Thursday, May 01, 2014

May Day: The Twilight Between and Betwixt

The first day of May is a special day to many. For the world proletariat, it is a day to celebrate the working class as International Workers Day. The Celtic festival of Beltane and the Germanic festival of Walpurgis Night, as well as other northern European pagan festivals, celebrate the First of May as between and betwixt—the twilight time when Winter ends and Summer begins.

As with the other great festival of the Celts, Samhain (the Celtic New Year: November 1st), May Day is a time of between and betwixt—not only of the seasons of the year, but also between mortals and immortals, the living and the dead, fairies and humans.

Beltane is a time when everything normal is suspended. The veils between the worlds are lifted creating a time outside of time when morality doesn’t count and sexual unions allowed for carnal pleasure are the rule. Thus, the month of May was seen as unlucky for weddings so that June became the wedding month.

It was a time when shamans moved easily between normal existence and the spirit world. It was a time of healing and joy and love. For example, unmarried young folk would sleep out-of-doors, making love and then returning to their village just before dawn, leaves and flowers intertwined in their hair, bringing with them a young sapling that was to become the Maypole.

The dance of the Maypole celebrated shamanic and Druid principles. A circle was formed around the pole with each person holding the end of a ribbon that was attached to the poll. Usually, girls were separated by a boy and, when the dance began the girls would go in one direction and the boys in the other. As the poll was decorated by the colored ribbons, it came to represent the world tree—the cosmic shaft connecting earth and sky.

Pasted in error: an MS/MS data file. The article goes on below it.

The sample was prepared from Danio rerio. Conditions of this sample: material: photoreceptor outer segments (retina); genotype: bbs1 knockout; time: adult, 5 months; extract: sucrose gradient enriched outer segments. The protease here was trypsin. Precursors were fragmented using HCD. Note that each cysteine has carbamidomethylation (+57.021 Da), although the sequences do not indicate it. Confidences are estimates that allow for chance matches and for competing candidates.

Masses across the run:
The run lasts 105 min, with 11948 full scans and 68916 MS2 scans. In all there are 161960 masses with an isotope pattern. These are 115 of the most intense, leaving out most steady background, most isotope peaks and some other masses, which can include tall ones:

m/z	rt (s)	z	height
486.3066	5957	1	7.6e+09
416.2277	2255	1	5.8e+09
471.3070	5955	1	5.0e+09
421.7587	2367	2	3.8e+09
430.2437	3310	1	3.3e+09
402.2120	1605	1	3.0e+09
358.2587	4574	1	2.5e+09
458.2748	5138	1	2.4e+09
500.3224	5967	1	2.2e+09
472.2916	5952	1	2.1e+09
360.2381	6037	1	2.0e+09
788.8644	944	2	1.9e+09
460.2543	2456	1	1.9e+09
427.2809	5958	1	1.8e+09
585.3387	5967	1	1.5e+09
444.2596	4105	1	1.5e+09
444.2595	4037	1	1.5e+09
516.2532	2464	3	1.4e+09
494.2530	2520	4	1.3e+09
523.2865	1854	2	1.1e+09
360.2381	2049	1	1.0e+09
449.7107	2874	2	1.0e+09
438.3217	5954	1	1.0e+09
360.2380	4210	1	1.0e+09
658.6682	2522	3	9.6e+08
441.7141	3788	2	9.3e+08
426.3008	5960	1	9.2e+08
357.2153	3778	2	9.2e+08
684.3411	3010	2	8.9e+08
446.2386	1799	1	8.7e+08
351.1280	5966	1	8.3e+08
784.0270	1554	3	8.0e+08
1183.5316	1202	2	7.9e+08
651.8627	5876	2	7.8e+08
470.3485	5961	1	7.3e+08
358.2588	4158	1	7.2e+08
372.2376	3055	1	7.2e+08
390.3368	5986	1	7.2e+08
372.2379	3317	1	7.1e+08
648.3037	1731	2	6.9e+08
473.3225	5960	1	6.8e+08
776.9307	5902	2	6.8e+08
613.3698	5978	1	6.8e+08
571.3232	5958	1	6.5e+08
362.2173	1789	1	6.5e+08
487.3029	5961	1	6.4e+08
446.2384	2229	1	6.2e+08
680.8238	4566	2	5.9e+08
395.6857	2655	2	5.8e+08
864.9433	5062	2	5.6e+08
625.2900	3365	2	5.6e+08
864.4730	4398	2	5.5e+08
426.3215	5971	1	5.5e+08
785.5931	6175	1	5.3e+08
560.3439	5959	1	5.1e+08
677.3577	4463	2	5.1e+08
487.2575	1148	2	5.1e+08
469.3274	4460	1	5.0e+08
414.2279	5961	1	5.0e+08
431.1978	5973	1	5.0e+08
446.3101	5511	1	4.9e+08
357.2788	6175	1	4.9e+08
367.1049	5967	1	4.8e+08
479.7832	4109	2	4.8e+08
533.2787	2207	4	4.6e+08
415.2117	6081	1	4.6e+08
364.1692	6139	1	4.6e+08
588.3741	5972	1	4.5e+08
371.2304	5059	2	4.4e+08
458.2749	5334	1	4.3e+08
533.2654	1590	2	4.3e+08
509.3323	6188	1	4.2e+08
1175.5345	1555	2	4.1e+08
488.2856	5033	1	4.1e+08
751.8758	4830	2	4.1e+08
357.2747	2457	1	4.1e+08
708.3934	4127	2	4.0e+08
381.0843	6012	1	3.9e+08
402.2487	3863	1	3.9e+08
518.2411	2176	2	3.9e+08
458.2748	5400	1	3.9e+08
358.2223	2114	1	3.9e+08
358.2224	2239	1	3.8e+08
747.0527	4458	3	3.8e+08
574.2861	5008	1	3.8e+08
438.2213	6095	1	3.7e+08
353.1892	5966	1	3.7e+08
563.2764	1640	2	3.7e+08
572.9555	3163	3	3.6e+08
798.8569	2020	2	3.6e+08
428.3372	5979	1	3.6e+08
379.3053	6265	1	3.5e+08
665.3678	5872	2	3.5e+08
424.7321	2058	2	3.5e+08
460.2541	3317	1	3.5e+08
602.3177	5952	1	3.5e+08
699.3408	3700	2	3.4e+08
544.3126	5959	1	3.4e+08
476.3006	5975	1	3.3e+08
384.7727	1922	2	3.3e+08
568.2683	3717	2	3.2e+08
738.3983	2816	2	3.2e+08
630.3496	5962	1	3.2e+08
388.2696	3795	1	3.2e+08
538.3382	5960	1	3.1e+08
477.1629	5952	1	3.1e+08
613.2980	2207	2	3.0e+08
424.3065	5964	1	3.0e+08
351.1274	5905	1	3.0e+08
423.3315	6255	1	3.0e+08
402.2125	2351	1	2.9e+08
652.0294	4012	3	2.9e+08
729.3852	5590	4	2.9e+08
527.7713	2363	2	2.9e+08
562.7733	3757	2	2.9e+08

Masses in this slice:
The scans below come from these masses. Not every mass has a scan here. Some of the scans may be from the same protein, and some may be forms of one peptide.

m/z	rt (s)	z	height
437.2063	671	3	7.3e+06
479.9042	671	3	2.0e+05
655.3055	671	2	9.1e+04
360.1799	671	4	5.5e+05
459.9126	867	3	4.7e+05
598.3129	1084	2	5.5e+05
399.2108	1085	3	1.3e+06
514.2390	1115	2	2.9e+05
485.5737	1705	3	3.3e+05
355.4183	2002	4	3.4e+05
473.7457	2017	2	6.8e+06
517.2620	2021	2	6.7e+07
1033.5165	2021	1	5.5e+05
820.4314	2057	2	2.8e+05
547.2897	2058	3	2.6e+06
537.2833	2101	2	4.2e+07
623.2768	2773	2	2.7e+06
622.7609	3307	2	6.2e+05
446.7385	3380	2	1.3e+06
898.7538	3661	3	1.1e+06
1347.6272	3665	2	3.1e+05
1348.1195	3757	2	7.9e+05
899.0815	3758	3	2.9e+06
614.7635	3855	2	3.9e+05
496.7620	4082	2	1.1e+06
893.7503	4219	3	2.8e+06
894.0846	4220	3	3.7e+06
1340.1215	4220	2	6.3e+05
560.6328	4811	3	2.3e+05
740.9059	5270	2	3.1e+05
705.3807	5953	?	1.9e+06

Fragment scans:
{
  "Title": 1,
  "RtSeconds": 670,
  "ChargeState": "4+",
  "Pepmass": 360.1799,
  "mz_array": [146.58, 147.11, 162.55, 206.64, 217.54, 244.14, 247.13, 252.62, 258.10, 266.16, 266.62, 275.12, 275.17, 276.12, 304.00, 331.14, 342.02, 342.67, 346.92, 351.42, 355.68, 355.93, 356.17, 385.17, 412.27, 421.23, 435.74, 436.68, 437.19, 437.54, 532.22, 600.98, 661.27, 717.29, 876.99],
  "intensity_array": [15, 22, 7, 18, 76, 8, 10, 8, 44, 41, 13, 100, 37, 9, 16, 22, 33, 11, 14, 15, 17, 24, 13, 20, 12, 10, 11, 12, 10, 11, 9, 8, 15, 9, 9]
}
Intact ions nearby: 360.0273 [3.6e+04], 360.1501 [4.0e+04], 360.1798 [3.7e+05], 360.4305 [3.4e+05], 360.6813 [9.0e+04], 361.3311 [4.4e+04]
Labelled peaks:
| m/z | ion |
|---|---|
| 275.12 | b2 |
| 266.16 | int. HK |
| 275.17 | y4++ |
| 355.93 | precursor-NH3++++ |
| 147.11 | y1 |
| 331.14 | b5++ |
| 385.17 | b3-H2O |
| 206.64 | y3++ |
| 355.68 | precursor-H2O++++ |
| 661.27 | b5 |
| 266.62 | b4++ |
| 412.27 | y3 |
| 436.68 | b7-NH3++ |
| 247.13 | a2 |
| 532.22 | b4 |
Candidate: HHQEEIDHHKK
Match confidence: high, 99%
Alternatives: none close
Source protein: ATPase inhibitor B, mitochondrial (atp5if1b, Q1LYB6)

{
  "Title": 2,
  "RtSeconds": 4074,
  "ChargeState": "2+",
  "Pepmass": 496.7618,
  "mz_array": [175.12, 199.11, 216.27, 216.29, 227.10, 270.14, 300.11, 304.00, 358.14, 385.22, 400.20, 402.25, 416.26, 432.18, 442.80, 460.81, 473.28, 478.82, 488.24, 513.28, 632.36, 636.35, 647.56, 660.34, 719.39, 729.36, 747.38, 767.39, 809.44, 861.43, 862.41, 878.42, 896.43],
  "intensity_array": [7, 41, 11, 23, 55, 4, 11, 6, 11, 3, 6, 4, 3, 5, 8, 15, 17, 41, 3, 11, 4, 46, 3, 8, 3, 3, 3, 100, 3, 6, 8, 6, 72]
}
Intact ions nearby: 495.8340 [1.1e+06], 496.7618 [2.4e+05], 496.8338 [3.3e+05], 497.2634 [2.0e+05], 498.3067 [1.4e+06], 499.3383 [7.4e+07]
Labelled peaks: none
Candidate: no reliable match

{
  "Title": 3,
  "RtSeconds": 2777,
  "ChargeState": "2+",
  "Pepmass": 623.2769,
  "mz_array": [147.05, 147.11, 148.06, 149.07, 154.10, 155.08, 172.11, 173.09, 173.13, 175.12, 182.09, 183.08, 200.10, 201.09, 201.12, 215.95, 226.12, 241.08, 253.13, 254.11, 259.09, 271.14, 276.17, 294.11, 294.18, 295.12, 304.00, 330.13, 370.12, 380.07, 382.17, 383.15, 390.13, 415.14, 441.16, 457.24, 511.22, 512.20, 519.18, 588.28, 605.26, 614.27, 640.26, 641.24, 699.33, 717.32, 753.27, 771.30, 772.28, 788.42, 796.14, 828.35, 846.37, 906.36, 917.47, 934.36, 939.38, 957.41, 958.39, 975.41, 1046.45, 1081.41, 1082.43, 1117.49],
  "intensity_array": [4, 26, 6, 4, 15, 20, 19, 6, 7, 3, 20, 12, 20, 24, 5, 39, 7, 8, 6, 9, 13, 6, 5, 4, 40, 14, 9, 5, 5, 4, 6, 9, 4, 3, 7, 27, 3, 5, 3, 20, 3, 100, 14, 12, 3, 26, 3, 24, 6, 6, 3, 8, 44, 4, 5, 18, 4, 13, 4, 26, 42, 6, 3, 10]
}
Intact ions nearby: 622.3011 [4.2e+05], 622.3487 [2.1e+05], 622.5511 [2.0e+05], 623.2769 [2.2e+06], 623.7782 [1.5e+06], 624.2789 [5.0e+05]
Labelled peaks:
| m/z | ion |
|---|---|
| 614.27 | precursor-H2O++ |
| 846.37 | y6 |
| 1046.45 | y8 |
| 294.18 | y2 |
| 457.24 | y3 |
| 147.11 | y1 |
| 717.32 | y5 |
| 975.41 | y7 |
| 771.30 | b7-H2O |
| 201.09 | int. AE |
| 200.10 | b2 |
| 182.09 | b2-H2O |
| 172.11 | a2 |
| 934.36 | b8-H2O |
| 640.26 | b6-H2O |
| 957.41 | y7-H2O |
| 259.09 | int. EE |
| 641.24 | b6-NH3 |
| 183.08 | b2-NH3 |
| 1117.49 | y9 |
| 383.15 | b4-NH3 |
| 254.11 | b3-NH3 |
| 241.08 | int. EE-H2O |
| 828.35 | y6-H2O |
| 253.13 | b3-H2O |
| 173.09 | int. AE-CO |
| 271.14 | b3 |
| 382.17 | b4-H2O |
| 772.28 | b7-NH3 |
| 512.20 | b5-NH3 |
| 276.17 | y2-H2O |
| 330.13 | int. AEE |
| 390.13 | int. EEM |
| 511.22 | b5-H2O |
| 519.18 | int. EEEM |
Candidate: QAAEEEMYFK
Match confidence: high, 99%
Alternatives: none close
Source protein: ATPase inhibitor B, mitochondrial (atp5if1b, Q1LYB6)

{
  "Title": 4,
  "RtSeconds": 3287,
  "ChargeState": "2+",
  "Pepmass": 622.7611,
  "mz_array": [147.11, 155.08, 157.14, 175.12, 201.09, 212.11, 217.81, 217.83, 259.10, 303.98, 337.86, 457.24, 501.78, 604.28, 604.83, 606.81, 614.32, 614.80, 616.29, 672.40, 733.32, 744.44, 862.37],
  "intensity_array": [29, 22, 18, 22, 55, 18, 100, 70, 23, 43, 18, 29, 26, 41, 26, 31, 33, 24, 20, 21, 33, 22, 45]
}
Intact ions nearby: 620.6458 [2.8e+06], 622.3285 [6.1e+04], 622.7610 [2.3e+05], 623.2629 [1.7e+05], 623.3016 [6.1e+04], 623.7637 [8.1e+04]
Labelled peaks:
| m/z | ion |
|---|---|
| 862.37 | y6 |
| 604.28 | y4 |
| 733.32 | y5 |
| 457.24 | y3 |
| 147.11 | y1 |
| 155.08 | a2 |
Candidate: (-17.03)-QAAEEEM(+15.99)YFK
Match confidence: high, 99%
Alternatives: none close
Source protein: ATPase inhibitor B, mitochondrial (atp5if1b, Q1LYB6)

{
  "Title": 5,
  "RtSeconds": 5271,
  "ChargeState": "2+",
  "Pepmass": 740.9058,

Beltane—this twilight moment between and betwixt—was a sacred time for the Celts. Any child conceived during Beltane was considered holy, the issue of the God of Fertility and the Goddess of Spring.

These ancient rites and rituals have, for the most part, been lost to modernity. In Great Britain, May Day is still associated with towns and villages celebrating springtime fertility of the soil, livestock, and people and revelry with village fetes and community jamborees. 

In Finland, youth celebrate on May Day Eve, known as Vappu, from the Swedish term. Folks, especially students, party outside and wear colorful caps.

In Germany, Walpurgisnacht celebrations of pagan origin are held on the night before May Day with bonfires and the wrapping of a Maibaum (Maypole). 

In Ireland, where Celtic feast of Bealtaine was celebrated centuries before the coming of Christianity, there remain little of the ancient Celtic traditions.

The mystical/Celtic time of between and betwixt seems to be a remnant of ages past. However, today there is an awakening of ancient beliefs, rituals, and shamanic practices. Who knows what the future will bring as humans again investigate the twilight—the time between and betwixt.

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